For a group of people who don’t really follow sport all that much, we really do talk about its coverage a lot on Boxcutters. One of the reasons we do this is because sport, traditionally, leads the way in terms of pushing the technology of television.
Optus has a service called “TV Now” that works as a kind of mobile phone PVR for its customers. At the end of last month, the AFL and NRL started questioning the copyright issues related to the service.
Of course, what the two football codes were always worried about was how Optus’s service would affect its deal with Telstra.
Now that question will be for the Federal Court to decide, as Boxcutters friend and Age journo, Lucy Battersby reports:
The Federal Court will tomorrow hold a hearing on a request by Optus to restrain the AFL and NRL from suing it for breach of copyright for its TV Now service, which was launched on July 19. The service allows Optus phone and internet customers to watch AFL games on an effective delay of as little as two minutes.
It could prove to be an important test case for content rights in the era of internet television and multimedia devices.
This is a tough one for TV fans. The Telstra deal was vital for the promotion of portable TV viewing. That is, it was vital until TV Now came out.
The concept of TV Now is nothing short of brilliant and hindsight tells us it was bound to happen. Telstra may have used bad judgement but, more realistically, may have just been unlucky: Bad judgement because it did not do due diligence in researching technologies that would undermine its deal and unlucky because Optus chose this moment to remember that telecommunications is a competitive industry.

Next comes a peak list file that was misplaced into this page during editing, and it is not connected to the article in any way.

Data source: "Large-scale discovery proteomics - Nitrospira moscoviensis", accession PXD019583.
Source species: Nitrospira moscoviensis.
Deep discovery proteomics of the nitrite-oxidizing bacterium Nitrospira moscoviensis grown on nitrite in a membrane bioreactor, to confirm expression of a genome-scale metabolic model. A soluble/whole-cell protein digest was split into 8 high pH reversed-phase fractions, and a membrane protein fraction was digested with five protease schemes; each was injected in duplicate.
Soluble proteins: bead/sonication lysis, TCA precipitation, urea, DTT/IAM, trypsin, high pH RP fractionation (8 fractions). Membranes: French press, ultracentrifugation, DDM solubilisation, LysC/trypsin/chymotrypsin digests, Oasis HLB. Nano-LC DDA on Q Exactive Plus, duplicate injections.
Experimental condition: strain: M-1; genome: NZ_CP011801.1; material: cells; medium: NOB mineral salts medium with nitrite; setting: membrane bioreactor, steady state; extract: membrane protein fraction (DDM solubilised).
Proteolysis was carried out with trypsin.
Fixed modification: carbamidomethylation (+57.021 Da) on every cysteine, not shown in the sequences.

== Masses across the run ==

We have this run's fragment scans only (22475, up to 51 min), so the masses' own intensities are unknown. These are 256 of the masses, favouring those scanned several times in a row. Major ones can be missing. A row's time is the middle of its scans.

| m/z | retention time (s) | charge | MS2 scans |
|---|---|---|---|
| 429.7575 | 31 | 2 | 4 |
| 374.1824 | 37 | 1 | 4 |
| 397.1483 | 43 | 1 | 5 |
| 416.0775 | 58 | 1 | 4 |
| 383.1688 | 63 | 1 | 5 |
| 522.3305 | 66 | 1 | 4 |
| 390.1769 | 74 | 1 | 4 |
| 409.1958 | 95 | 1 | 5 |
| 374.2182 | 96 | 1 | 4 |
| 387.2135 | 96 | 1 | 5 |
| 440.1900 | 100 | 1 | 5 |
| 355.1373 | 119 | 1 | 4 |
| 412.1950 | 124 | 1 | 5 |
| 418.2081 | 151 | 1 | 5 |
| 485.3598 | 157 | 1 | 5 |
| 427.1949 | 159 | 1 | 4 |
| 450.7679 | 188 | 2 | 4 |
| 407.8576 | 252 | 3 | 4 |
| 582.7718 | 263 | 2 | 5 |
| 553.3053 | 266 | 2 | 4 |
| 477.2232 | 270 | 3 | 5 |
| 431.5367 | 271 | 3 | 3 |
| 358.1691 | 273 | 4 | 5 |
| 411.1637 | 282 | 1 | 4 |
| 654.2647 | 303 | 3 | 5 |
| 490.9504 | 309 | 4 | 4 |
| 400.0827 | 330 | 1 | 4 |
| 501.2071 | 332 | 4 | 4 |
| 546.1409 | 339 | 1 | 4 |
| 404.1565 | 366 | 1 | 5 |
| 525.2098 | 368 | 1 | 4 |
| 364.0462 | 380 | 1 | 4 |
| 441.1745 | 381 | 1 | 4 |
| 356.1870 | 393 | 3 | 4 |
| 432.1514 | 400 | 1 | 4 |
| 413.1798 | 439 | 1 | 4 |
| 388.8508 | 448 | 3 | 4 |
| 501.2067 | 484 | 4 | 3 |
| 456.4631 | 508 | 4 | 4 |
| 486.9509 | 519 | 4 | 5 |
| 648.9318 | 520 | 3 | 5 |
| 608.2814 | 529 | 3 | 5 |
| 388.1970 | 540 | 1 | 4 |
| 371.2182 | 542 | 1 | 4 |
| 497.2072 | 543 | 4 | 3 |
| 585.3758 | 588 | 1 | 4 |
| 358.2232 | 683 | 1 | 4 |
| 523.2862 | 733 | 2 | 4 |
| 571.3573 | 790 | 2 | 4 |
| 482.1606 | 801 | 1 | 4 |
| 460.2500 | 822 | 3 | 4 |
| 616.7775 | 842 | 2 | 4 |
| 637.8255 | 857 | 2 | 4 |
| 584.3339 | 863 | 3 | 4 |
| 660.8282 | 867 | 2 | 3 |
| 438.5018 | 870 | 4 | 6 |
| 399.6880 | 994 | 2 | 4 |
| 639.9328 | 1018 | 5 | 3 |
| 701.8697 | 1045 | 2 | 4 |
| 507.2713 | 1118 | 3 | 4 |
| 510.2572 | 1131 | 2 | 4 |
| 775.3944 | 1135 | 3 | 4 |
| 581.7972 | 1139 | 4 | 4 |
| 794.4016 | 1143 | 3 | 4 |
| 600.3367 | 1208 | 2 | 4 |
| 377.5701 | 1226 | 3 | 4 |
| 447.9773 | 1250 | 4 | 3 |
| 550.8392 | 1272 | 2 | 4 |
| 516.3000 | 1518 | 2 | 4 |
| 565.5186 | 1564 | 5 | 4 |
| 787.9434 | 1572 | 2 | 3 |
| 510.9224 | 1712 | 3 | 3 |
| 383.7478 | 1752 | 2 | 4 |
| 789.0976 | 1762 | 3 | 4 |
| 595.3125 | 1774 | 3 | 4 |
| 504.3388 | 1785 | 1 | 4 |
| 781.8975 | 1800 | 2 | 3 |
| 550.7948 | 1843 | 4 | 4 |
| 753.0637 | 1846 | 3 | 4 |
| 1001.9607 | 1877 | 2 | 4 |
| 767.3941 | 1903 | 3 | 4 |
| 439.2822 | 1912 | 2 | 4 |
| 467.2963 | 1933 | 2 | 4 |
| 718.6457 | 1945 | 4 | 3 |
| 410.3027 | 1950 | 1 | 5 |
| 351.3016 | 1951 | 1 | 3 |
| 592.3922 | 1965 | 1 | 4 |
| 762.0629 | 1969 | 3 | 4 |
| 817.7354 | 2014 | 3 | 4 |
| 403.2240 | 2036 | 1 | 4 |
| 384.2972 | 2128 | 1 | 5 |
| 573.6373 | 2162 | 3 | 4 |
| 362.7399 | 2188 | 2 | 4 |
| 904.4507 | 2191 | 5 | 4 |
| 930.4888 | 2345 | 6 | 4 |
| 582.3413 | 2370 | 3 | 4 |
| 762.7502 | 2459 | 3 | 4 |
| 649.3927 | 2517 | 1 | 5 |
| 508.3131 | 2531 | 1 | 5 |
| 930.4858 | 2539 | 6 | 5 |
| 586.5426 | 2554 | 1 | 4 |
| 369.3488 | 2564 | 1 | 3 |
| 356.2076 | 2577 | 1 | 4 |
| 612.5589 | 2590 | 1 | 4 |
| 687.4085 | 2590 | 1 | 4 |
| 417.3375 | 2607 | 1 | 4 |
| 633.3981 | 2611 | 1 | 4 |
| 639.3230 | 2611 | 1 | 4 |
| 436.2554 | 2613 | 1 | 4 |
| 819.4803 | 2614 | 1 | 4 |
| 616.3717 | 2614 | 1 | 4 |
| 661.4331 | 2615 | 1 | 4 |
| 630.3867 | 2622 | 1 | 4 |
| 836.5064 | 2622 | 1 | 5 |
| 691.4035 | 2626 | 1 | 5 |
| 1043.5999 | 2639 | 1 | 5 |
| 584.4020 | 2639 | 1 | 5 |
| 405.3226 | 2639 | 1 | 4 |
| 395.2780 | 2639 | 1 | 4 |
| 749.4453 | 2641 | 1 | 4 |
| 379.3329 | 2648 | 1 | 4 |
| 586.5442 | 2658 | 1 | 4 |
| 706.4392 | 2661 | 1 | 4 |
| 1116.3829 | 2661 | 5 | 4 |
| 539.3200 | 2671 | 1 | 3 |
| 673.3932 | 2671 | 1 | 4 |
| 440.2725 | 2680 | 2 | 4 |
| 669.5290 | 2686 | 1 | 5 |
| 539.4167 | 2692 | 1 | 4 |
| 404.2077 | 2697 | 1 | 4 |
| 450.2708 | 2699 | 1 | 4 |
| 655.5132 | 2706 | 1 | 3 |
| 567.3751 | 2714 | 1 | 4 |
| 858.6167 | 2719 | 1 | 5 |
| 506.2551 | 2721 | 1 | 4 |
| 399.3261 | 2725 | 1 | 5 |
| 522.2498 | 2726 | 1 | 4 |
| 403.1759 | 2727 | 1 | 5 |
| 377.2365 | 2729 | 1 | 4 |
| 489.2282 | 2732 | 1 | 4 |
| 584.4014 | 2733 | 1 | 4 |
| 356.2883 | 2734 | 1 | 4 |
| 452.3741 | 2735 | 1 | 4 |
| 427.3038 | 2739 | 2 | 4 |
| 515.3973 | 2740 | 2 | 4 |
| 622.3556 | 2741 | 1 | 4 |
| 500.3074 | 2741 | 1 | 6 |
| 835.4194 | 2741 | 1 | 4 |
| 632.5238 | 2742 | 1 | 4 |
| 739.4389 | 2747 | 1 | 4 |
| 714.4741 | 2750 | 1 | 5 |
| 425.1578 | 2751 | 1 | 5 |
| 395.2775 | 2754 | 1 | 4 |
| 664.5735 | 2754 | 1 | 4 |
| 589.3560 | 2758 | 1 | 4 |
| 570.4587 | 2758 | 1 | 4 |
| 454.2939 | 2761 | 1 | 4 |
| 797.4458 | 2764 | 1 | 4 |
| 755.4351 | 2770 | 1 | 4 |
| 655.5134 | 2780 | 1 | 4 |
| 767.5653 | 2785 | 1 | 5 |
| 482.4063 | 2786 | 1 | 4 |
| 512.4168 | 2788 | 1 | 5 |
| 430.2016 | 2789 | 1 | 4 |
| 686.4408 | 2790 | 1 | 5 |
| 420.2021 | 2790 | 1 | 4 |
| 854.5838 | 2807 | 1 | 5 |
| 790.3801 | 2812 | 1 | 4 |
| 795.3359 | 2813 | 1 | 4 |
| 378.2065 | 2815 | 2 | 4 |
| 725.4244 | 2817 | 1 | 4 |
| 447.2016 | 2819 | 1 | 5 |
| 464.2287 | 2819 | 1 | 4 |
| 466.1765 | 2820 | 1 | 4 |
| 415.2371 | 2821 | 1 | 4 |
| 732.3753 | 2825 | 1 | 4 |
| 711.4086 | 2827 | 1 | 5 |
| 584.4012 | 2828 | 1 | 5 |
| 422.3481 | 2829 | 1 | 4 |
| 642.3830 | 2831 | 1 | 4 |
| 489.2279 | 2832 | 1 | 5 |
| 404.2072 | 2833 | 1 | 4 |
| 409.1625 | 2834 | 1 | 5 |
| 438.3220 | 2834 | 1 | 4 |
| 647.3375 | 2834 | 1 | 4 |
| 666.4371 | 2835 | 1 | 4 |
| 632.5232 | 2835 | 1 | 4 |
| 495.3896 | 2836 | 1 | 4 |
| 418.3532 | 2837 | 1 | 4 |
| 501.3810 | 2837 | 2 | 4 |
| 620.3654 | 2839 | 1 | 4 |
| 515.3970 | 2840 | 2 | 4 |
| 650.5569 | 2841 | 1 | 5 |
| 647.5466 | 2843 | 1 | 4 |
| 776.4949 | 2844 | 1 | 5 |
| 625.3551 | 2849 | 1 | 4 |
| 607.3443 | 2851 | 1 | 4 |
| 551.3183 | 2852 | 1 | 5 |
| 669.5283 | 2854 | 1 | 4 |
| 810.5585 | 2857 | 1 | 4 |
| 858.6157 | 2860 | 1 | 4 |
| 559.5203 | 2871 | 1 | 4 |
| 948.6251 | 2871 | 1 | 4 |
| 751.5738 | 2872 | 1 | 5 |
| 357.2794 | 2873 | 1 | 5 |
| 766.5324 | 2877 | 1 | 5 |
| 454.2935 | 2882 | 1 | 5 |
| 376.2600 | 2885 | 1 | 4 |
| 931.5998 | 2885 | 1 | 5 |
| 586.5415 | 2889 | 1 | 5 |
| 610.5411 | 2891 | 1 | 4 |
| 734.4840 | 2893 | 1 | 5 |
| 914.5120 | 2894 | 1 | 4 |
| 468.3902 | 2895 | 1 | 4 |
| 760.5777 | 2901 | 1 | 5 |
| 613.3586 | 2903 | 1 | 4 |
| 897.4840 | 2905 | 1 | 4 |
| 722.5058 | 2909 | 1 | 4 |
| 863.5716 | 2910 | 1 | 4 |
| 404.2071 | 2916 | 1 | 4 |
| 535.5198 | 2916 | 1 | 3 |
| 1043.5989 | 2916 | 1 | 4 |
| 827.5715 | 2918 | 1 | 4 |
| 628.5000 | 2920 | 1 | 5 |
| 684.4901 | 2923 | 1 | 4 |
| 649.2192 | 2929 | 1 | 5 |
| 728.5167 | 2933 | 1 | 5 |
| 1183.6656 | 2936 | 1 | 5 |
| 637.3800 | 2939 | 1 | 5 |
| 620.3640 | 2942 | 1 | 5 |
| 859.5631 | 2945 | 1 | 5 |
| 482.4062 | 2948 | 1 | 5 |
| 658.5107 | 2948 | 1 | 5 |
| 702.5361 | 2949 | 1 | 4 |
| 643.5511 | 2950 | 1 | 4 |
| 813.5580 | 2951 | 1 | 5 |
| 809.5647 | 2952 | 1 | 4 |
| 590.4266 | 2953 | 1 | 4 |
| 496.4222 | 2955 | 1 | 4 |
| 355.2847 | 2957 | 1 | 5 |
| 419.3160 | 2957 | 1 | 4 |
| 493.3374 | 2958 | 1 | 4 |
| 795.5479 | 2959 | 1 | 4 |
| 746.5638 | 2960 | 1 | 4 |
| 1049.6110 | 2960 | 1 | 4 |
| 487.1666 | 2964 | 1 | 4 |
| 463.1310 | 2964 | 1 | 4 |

What is most confusing here is that the AFL and NRL are defending Telstra in a copyright claim rather than supporting the idea that their games will become available to an even wider audience.
If TV Now is stopped in its tracks, it will not be because Telstra made a bad deal and failed to remember caveat emptor. It will be because AFL and NRL are monsters of greed that don’t care about their fans or the games they represent. As such, it will be a loss to sport and television.
(Yes, we are aware that the title of this post might be a little too dramatic. -Ed.)
David Boxcutter says:
I don’t see how Optus have a leg to stand on. They claim it’s no different than recording to a DVR in your home, but in reality it is completely different. When you record to your DVR at home you aren’t re-distributing your content to thousands of other people. That’s exactly what Optus are doing here.
Sure, Telstra and the AFL are greedy bastards. You’ll get no argument from me on that count. But if TV Now is stopped in its tracks, it will be because it’s illegal under copyright law.
I’m also failing to see what’s so “brilliant” about the concept of TV Now – it’s not a new or novel concept at all. Just a prohibited one. People have been recording TV and distributing it via the intertubes for years.